Exclusive Talks with
Today we are in the wonderful setting of the Unione Industriali di Torino. In these rooms, which have been restored to their ancient splendour, we continue our discussion about the tradition, future and excellence of Turin companies.
I am here with Luca Milanesi and Giovanni Vitaloni.
I will start with Giovanni, whose family’s entrepreneurial tradition goes back to 1929, making him the ideal candidate to illustrate the link between roots, tradition and innovation...
GV: Yes it's true that our story began long ago in 1929, but with a significant re-emergence at the end of the 80s, when it passed from the automotive industry to the fashion sector. My father and grandfather had worked mostly on rear-view mirrors so, inevitably we were looking backwards! Then, we thought about launching ourselves forwards, and hence the move from car accessories to personal accessories. Today, our brand, which we operate on an international level, represents a company that has a strong vocation to operate in world markets; however, we are extremely tied to our roots. Indeed, it is an added value which, although sometimes intangible, has a strength that leads us to promote the values of the culture of our region and style - inimitable values that make us very attractive to our customers around the world. We see our territory as a culture, as a style to be exported. We also believe we are great ambassadors of our city.
Luca Milanesi, on the other hand, represents Unicredit - a very complex reality that has a very specific pan-European vocation for synergy between different branches of its business, but which is also an ethical and respectful vocation. Bearing in mind the nature of his business, I’d like to ask what excellence means for him.
LM: In my opinion, excellence is something of an aspiration, in the sense that my colleague and I are always striving to be better- not average, not trivial, not mediocre. Excellence is also something that needs to be recognized by your customers, it cannot be self-defined. Excellence is something that reminds me in a way of far-off studies: There was a text written in 1985 by two McKinsey consultants called 'In Search of Excellence' and even back then issues were being touched upon which have become particularly relevant again today, when we’re all talking about sustainability. At that time, there was talk of research into excellence as the prerequisite of being successful over time. Today, that text should be re-read – not because it says anything new but because more than thirty years have since passed. For us, the concept of sustainability is also based on the human factor, on people themselves, on colleagues for example. This is why I mentioned earlier the common desire to achieve excellence as a team. This is because the pandemic has taught us that we must be able to respond to the changing needs of customers. A rapidly changing environment requires distinctive creative solutions capable of satisfying customer needs that are changing over time. So excellence is a bit like our ability to combine the local and the pan-European aspects to better respond to the needs of our customers.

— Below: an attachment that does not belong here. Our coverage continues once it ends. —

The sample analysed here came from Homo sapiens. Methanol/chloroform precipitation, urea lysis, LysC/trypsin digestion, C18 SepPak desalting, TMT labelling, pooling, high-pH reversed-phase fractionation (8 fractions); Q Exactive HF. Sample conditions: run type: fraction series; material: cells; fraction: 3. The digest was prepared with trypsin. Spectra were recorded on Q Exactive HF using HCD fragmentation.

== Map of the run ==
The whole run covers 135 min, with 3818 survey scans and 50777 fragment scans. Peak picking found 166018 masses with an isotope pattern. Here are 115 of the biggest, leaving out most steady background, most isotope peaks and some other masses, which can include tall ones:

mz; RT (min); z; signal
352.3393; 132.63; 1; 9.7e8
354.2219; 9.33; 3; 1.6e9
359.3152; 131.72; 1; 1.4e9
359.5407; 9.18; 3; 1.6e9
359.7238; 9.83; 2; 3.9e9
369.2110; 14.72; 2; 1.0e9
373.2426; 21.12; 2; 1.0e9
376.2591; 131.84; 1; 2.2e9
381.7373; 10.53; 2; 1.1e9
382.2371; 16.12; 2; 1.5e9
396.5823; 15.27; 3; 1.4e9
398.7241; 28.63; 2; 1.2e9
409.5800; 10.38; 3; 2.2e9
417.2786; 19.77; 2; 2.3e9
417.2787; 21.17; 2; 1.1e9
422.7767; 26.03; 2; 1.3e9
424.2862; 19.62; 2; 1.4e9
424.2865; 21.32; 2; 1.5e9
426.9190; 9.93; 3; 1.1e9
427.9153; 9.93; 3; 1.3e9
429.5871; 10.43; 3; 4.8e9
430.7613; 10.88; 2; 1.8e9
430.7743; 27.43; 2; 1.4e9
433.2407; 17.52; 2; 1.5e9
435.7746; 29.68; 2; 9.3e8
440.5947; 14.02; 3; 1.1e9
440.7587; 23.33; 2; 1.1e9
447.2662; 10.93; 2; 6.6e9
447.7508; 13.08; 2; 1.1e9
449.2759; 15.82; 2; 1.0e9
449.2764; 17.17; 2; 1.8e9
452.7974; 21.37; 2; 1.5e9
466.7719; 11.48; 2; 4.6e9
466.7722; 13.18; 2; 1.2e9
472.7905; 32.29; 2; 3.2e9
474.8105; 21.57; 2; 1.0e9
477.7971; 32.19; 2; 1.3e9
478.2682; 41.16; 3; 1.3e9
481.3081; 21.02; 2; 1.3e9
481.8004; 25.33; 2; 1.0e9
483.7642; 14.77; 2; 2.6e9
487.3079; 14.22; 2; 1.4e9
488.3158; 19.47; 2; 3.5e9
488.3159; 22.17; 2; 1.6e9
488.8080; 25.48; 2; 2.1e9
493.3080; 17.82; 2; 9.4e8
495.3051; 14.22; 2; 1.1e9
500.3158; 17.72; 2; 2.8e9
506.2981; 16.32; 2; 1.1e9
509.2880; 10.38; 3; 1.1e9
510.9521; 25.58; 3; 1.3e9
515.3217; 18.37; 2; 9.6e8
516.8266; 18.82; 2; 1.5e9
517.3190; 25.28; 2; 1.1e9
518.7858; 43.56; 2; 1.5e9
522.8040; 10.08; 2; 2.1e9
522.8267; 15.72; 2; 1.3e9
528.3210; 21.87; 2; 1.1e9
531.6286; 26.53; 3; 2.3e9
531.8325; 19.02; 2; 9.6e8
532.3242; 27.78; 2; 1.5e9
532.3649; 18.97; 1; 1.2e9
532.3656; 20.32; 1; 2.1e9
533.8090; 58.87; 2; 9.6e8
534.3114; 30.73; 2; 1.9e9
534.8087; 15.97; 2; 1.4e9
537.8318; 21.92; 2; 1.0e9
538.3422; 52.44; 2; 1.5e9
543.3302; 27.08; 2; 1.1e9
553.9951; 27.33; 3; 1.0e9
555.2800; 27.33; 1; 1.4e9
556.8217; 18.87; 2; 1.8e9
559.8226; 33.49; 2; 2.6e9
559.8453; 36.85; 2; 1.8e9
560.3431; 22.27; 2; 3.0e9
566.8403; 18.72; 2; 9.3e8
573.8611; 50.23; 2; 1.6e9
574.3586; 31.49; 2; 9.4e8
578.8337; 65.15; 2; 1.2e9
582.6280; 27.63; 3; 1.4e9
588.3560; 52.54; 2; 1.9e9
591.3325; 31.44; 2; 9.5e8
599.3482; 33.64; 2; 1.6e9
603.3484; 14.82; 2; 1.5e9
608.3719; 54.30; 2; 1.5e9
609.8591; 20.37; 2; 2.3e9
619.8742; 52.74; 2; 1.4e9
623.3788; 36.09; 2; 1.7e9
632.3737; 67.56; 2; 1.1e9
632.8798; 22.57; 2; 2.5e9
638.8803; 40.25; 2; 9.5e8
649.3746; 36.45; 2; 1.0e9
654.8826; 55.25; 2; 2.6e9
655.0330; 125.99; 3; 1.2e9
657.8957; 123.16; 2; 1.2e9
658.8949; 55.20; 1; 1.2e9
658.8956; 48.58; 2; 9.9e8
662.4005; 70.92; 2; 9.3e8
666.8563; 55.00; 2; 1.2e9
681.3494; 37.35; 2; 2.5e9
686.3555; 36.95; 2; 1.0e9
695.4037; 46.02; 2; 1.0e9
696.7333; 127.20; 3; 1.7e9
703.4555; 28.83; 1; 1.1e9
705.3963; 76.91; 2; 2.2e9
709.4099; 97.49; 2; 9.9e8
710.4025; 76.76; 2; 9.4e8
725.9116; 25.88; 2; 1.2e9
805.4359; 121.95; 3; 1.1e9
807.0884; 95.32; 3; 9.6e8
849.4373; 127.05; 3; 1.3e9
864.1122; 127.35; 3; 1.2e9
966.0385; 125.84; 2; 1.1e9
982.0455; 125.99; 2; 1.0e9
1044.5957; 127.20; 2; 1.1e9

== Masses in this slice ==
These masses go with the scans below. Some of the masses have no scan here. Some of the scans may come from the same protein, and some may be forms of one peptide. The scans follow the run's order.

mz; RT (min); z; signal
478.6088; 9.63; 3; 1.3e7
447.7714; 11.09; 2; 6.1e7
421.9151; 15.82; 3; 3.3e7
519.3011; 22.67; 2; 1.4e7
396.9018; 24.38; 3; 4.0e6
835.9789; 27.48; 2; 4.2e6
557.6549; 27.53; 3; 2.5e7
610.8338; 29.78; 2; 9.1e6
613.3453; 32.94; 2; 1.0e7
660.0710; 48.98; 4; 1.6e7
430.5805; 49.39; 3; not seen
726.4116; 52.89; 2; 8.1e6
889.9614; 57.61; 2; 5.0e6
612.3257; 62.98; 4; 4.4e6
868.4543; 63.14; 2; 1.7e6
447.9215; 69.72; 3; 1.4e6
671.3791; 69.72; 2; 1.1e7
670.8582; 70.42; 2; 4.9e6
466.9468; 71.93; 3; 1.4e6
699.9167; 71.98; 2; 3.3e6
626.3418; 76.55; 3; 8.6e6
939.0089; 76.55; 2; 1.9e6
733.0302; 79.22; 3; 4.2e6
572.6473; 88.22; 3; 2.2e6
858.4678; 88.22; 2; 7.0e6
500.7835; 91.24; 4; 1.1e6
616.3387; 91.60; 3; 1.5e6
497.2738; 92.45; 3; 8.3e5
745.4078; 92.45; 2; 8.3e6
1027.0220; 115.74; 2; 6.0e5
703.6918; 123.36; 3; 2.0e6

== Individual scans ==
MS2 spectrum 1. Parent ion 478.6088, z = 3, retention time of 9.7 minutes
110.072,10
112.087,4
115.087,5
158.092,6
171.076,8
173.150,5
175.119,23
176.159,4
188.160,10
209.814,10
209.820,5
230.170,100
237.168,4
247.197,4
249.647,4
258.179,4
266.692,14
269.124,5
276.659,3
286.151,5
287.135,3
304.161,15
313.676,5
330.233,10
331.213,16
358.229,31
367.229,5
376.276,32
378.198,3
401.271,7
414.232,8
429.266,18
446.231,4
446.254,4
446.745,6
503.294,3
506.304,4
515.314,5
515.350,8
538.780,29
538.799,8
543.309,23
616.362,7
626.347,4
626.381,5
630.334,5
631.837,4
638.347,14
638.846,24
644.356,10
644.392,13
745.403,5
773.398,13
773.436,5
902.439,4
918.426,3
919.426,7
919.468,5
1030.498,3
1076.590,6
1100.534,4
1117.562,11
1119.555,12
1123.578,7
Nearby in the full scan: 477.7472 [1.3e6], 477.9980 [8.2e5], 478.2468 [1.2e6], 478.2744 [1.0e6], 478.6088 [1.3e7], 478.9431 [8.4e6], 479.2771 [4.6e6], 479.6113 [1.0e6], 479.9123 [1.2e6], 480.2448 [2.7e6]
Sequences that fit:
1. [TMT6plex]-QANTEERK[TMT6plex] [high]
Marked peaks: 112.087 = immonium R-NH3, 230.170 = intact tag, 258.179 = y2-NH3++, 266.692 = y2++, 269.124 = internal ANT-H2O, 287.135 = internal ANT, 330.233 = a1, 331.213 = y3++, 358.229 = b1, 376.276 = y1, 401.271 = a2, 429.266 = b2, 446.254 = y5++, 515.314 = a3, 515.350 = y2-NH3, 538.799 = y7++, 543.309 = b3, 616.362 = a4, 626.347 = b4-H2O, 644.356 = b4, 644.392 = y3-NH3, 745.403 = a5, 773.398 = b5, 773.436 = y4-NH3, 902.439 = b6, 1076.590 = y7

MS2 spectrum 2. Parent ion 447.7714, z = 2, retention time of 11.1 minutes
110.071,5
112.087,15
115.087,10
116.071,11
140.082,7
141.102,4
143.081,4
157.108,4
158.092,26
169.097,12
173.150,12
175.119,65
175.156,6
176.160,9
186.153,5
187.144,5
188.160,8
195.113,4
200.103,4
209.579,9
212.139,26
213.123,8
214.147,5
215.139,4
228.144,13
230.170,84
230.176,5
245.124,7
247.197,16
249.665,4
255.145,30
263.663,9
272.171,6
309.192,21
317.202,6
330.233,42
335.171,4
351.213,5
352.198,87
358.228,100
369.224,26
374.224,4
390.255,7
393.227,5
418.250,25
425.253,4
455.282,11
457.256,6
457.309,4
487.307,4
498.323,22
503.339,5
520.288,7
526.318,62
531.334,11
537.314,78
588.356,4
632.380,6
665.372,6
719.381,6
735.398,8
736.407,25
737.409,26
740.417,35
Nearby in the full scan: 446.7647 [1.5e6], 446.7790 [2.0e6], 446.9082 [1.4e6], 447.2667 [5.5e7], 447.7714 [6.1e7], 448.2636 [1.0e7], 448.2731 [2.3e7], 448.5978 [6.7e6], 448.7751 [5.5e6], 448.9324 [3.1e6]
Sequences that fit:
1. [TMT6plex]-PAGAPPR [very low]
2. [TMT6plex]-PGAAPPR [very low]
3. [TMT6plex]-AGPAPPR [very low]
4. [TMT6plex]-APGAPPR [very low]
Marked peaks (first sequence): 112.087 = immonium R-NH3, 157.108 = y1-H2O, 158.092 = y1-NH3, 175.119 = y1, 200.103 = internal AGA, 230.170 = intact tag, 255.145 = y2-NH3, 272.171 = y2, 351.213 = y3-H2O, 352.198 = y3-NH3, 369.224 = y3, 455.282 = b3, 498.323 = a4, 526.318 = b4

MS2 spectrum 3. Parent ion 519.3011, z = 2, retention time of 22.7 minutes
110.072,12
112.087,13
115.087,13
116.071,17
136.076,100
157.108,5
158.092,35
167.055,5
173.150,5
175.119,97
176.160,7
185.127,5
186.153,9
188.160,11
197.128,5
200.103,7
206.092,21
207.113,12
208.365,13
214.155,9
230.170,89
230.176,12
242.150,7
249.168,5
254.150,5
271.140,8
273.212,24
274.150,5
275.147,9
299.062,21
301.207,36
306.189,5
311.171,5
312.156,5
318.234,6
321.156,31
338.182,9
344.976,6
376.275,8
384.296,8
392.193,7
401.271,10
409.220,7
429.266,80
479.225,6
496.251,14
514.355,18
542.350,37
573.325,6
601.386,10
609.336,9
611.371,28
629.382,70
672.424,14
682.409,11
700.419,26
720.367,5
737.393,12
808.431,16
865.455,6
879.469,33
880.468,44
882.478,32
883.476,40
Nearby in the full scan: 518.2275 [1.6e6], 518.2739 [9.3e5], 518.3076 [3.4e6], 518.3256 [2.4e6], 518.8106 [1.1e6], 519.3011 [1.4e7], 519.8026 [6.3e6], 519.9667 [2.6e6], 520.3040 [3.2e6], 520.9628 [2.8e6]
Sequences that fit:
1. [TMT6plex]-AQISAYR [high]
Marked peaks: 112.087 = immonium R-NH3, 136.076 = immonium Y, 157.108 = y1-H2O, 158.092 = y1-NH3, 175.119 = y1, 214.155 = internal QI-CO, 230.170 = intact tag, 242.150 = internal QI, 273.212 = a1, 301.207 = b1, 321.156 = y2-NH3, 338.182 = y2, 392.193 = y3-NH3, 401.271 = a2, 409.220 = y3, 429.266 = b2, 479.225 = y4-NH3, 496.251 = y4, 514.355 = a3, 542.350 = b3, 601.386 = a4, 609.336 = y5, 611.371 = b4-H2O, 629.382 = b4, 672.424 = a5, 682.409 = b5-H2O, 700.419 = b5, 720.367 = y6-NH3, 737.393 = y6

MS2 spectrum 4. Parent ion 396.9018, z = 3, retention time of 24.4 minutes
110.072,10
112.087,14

And now I’ll ask you both a customary question: why have you chosen to join and support such a particular network of companies as Exclusive Brands Torino?
GV: We at Vanni love associations and associative activities; we love to team up and work in networks. Nevertheless, the pandemic has led us to think more clearly at a grass roots level- not only within our sector, but also at where we’re from. Exclusive Brands Turin seemed to us to be the most courageous and strongest initiative that was closest to our tenets and our objectives in term of internationalization. So, being part of a group of companies that has common values linked to our region; one which acts as powerhouse and ambassador of the local activity, is, I believe, something beautiful and unique precisely because it is transversal. So I imagine and dream - as part of our participation in EBT - to collaborate with other companies, while using our common strength to make to communicate well about our companies, about our associative activities and to promote the beauty and quality of our local territory. I believe that participation in a regional activity is something that my company and I have lacked in the past. This is a great and original opportunity to which we want to make the maximum contribution.
Luca would you like to say?